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Cook Strait Success!

Cook Strait

Thanks for all the requests asking for my personal account of my recent Cook Strait swim.

I wrote the following as I waited for my swim window…

Here I am two days out  from my first tide window. Everything you read and hear about the difficulty in waiting for that swim window to open is true. No amount of willing will make the weather and tides conspire so patience is a must.

I remember reading one of NZ  Multi Sport legend Steve Gurneys books talking about his process of resting up and being ready to ‘bounce of walls’ before the big event. This was my plan also. It’s tempting right now to get in the water and swim more miles, but I won’t. 30km last week, only 4.5km so far this week. Have I done enough swimming? Yes. Could I have done more? Certainly. Last year I completed 5x 10km plus competitive  swims, the shortest was 9.7km in 12 C fresh  water, the longest was 14km, my best a 10km sea swim no wetsuit in 14C .  All in varying conditions. In November and December I joined my local swim club and took advice and feedback on stroke and technique , the more one learns about swim performance the more one learns they don’t know ( Beware the swim expert who claims to know it all). I pushed myself with a fun group of competitive swimming youngsters. It broke me down pretty good – I got a good flu before Christmas, but I listened to my body. Rest is an important part of training and recovery. So is listening to ones body. I’ve learnt that advice from all sources is valuable but the true expert on what is happening within me is me. I have learnt to trust myself and make decisions about my swimming. A plan is only as good as when it is written, a plan that is inflexible is no good to anyone. This year I have moved my training more to the open water, judging my pace (which sits at an honest 4km/hr for the long stuff in calm water). I can get in and swim that speed now in a heart beat. I’m comfortable in rough water, we trained a lot in horrendous windy, choppy conditions. I know I can hack 12C for a couple of hours at least, that shouldn’t be required on this Cook Strait swim at the moment.  My biggest swim was last Monday, 6 hours/21.5km. Lots of rest since then, recovery 3km on Wed and a 5.5km open water on Friday.

Why have I decided on Cook Strait? I am a kiwi by birth, the toughest and most iconic NZ swim had the most appeal. Only 85 people that I am aware at the time of writing have succeeded in the challenge.  The chance to work with legendary open water swimmer Philip Rush as my guide. There are many reasons. Much to ponder as I sit and wait (Not at all patiently) for the call …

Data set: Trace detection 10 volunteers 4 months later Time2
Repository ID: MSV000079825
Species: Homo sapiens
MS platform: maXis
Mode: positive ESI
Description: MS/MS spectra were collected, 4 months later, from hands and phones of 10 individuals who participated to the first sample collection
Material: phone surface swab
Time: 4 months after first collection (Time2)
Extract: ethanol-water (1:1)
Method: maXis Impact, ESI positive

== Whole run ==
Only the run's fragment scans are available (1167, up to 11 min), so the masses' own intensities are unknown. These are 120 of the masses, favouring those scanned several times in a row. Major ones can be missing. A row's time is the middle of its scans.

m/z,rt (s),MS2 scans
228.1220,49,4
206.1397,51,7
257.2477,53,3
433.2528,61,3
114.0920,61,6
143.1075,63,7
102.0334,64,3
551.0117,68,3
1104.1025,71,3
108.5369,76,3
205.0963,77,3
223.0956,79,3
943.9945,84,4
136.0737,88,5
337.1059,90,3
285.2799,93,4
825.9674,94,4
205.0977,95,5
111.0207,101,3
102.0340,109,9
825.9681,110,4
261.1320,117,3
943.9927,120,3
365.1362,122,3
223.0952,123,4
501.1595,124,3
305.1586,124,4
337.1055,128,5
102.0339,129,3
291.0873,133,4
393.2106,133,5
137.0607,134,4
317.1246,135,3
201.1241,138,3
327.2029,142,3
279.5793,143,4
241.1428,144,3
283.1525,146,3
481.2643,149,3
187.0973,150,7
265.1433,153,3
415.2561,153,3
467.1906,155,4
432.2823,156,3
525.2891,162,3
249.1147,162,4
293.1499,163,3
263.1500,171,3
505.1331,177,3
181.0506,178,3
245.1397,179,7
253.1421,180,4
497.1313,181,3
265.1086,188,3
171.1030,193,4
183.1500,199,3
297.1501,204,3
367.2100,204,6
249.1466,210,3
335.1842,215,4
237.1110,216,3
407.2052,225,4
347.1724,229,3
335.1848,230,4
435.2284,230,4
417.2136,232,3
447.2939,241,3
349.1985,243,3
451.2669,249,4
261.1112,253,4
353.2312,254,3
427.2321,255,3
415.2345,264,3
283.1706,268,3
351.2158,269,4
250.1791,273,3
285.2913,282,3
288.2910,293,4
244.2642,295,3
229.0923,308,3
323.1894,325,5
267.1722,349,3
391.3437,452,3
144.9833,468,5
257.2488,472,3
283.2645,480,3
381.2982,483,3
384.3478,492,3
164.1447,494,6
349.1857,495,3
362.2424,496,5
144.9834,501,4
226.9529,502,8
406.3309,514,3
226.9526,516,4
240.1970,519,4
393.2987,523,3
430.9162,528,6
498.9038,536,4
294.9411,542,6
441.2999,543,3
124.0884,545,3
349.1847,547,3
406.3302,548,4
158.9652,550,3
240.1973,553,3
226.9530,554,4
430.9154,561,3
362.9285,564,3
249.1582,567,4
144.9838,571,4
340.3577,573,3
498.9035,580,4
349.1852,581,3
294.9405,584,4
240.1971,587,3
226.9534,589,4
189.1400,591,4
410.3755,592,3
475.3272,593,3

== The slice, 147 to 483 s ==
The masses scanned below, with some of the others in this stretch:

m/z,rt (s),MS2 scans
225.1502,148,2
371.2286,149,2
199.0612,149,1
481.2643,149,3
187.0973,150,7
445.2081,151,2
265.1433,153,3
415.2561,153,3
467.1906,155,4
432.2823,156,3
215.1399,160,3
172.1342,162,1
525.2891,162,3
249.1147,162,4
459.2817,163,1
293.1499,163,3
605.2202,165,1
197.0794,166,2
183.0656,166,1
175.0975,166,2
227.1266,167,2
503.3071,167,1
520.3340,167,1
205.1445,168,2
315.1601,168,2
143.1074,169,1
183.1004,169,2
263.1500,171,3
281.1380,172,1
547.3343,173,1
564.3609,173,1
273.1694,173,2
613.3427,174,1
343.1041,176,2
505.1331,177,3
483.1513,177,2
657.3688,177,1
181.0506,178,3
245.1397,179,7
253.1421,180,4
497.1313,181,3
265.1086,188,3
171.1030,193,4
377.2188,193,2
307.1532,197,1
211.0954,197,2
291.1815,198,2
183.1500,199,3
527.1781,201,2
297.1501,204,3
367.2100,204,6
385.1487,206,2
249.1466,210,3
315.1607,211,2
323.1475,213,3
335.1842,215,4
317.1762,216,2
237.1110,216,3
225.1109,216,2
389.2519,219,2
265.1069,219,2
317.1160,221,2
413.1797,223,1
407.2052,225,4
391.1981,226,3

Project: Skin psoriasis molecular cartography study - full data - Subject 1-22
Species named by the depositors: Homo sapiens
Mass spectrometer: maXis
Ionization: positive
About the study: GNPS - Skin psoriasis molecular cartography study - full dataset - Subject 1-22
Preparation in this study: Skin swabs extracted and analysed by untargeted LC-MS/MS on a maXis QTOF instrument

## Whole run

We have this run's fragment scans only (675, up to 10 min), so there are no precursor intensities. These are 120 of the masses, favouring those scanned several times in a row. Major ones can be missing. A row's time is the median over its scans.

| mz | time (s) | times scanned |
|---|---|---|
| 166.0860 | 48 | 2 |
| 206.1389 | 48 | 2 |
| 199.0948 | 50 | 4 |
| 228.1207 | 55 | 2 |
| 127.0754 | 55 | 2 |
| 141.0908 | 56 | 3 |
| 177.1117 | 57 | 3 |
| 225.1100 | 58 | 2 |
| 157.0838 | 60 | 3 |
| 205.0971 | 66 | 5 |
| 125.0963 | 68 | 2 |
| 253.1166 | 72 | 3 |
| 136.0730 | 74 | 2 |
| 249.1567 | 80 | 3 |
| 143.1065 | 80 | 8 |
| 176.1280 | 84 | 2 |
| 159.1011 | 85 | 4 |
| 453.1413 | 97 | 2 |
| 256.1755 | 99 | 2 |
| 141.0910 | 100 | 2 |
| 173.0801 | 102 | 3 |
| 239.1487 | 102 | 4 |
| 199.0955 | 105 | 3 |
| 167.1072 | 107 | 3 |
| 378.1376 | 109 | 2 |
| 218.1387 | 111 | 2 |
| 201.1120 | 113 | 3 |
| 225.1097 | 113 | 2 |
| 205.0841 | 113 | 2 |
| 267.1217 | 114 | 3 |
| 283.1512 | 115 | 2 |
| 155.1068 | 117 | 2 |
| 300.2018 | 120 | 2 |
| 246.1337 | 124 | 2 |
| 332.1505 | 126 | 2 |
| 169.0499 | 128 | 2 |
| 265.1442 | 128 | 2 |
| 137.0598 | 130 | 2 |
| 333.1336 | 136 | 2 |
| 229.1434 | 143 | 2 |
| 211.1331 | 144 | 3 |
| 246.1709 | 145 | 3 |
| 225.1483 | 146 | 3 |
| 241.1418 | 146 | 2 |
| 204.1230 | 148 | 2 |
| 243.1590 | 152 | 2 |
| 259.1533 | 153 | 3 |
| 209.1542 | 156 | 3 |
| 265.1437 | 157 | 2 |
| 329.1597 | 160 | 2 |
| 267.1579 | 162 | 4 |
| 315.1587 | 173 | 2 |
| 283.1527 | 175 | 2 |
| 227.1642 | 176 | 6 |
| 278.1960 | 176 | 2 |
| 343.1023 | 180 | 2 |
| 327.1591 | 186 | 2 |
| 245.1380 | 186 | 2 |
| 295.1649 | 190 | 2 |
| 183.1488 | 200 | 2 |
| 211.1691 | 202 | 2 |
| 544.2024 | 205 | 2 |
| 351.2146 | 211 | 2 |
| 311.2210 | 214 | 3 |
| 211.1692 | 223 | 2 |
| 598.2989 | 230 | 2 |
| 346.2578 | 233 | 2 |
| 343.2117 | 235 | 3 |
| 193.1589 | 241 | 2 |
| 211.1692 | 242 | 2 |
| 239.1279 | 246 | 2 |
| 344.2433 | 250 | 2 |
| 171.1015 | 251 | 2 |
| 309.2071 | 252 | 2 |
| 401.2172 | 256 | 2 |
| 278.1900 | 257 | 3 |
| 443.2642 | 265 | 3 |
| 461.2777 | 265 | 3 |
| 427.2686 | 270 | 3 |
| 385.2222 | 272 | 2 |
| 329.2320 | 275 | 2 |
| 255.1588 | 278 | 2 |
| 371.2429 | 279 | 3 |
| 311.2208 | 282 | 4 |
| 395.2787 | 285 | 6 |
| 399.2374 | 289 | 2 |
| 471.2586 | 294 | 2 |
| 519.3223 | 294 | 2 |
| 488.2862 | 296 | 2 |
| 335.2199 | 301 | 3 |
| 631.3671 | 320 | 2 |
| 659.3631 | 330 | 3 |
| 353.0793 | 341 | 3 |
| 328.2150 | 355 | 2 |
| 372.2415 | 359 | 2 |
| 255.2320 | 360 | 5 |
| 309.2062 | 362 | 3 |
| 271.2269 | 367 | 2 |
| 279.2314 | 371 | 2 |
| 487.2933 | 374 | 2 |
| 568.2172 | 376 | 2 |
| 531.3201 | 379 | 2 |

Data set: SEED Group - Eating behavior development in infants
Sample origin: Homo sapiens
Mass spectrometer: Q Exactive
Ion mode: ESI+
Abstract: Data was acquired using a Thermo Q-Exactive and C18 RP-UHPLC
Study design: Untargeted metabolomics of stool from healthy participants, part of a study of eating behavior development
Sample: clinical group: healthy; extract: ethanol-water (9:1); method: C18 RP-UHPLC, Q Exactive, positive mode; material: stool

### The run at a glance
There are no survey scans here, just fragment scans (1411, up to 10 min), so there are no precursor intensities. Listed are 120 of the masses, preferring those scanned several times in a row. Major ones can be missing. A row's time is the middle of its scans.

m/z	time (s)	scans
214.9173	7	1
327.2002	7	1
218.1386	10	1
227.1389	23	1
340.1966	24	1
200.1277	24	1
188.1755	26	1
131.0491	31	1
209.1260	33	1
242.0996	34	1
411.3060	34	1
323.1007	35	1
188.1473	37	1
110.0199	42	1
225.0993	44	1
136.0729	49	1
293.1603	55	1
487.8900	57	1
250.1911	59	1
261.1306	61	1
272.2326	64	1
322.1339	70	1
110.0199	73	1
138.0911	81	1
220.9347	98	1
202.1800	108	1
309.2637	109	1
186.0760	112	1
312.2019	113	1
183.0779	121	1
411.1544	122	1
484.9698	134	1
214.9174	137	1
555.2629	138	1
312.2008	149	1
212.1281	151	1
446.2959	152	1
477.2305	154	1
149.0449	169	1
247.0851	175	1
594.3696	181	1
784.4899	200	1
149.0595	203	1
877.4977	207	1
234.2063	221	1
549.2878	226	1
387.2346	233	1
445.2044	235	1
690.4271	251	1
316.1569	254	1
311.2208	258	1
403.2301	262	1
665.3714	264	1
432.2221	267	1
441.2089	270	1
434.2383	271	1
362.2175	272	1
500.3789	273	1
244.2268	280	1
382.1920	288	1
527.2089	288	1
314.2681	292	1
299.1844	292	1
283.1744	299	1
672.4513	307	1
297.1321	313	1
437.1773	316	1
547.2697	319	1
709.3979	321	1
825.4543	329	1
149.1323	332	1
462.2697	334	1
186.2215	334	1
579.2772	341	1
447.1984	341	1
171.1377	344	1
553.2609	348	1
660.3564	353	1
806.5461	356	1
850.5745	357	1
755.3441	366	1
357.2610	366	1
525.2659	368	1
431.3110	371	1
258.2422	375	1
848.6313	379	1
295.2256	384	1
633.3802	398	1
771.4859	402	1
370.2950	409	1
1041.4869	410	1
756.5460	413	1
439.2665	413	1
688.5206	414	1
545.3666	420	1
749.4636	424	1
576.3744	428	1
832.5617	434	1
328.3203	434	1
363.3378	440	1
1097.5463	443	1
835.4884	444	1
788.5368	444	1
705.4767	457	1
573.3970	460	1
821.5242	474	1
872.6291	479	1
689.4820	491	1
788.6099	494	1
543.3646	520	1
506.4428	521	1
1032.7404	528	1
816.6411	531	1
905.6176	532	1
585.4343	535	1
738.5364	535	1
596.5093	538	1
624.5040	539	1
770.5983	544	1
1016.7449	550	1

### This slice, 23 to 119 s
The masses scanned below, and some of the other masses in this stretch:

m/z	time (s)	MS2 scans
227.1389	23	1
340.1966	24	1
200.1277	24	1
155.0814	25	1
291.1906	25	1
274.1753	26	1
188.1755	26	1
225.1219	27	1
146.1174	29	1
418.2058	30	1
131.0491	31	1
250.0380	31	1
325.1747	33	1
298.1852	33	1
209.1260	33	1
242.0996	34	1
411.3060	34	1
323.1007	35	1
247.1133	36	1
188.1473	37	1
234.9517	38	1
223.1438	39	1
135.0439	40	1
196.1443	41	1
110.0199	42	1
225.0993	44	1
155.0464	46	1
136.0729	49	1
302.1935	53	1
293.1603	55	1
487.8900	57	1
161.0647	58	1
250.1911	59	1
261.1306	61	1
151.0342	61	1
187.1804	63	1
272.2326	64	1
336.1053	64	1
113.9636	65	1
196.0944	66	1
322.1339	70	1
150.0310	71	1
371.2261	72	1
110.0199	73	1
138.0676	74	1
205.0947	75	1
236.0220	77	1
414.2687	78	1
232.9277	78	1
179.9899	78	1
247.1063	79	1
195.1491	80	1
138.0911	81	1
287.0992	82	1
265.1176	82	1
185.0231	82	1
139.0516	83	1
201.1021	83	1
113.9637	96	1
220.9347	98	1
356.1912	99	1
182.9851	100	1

Cook Strait Post Swim

It was actually another 15 days until I got the ‘Go’ call from Philip Rush at 5pm on Thursday 21 March – be at the Marina in Wellington at 5.20am the next morning ready to swim. A quick flight to Wellington and a pick up from former Olympic swimmer and all round good guy Murray Burdan. Back to his house for a miserly 3 hours sleep, my mind would not rest. Breakfast for me that morning 4 weet bix, a banana, four slices of toast. All food I had eaten and swum on many times before. We headed out to the Marina and got there promptly – after a wrong turn – at around 5.26am. Philip Rush had never specified which way I would swim but there was a general assumption it would be North to South.  How wrong we were. My Cook Strait guide and escort team were Philip Rush – open water swimming legend, Chris (Captain), Byron (tactician) between the three of them they have over 60 years experience of Cook Strait swimming, when they spoke I listened. I also had my own crew of chief cheer leader, nutritionist and budding film maker Anna Marshall (she has swum Lake Taupo 41km)  , Doug who had assisted me with many miles of swim training and took most of the photographs of my swim and Murray Burdan all around great guy and supporter. I knew my entire team would rather beat me with a paddle rather than let me back on the boat should I have doubts during the swim. I couldn’t ask for a better crew.

We motored over to the South Island. Philip greased me up, I only put grease on my neck, arm pits and crotch. I actually grow a beard to stop chaffing. For me it works. I took a look at the temperature gauge, 15.8.C water temperature.  Some last minute words from Philip – breathe to the boat, DON’T look up at where we are headed (looking at land 2o plus km away can be psychologically devastating!) and a mention of a rock a couple of km’s out, evidently swims that pass one side are often successful, swims to the other side are not. Swim smooth and relaxed but make sure I get out past the rock.  I dived in, the water was brisk and chilling. I had a slight ice cream headache. I am certain the fabulous NZ summer temperatures had weakened my cold water abilities slightly. Standing on the beach facing the North Island was a big moment. No mucking around. I had visualised this moment intently and had a very strong sense of determination to get across. Some may chuckle but I did regularly imagine myself successfully making this swim and how I would feel when I completed the crossing. I used that feeling often throughout the swim to provide drive and motivation.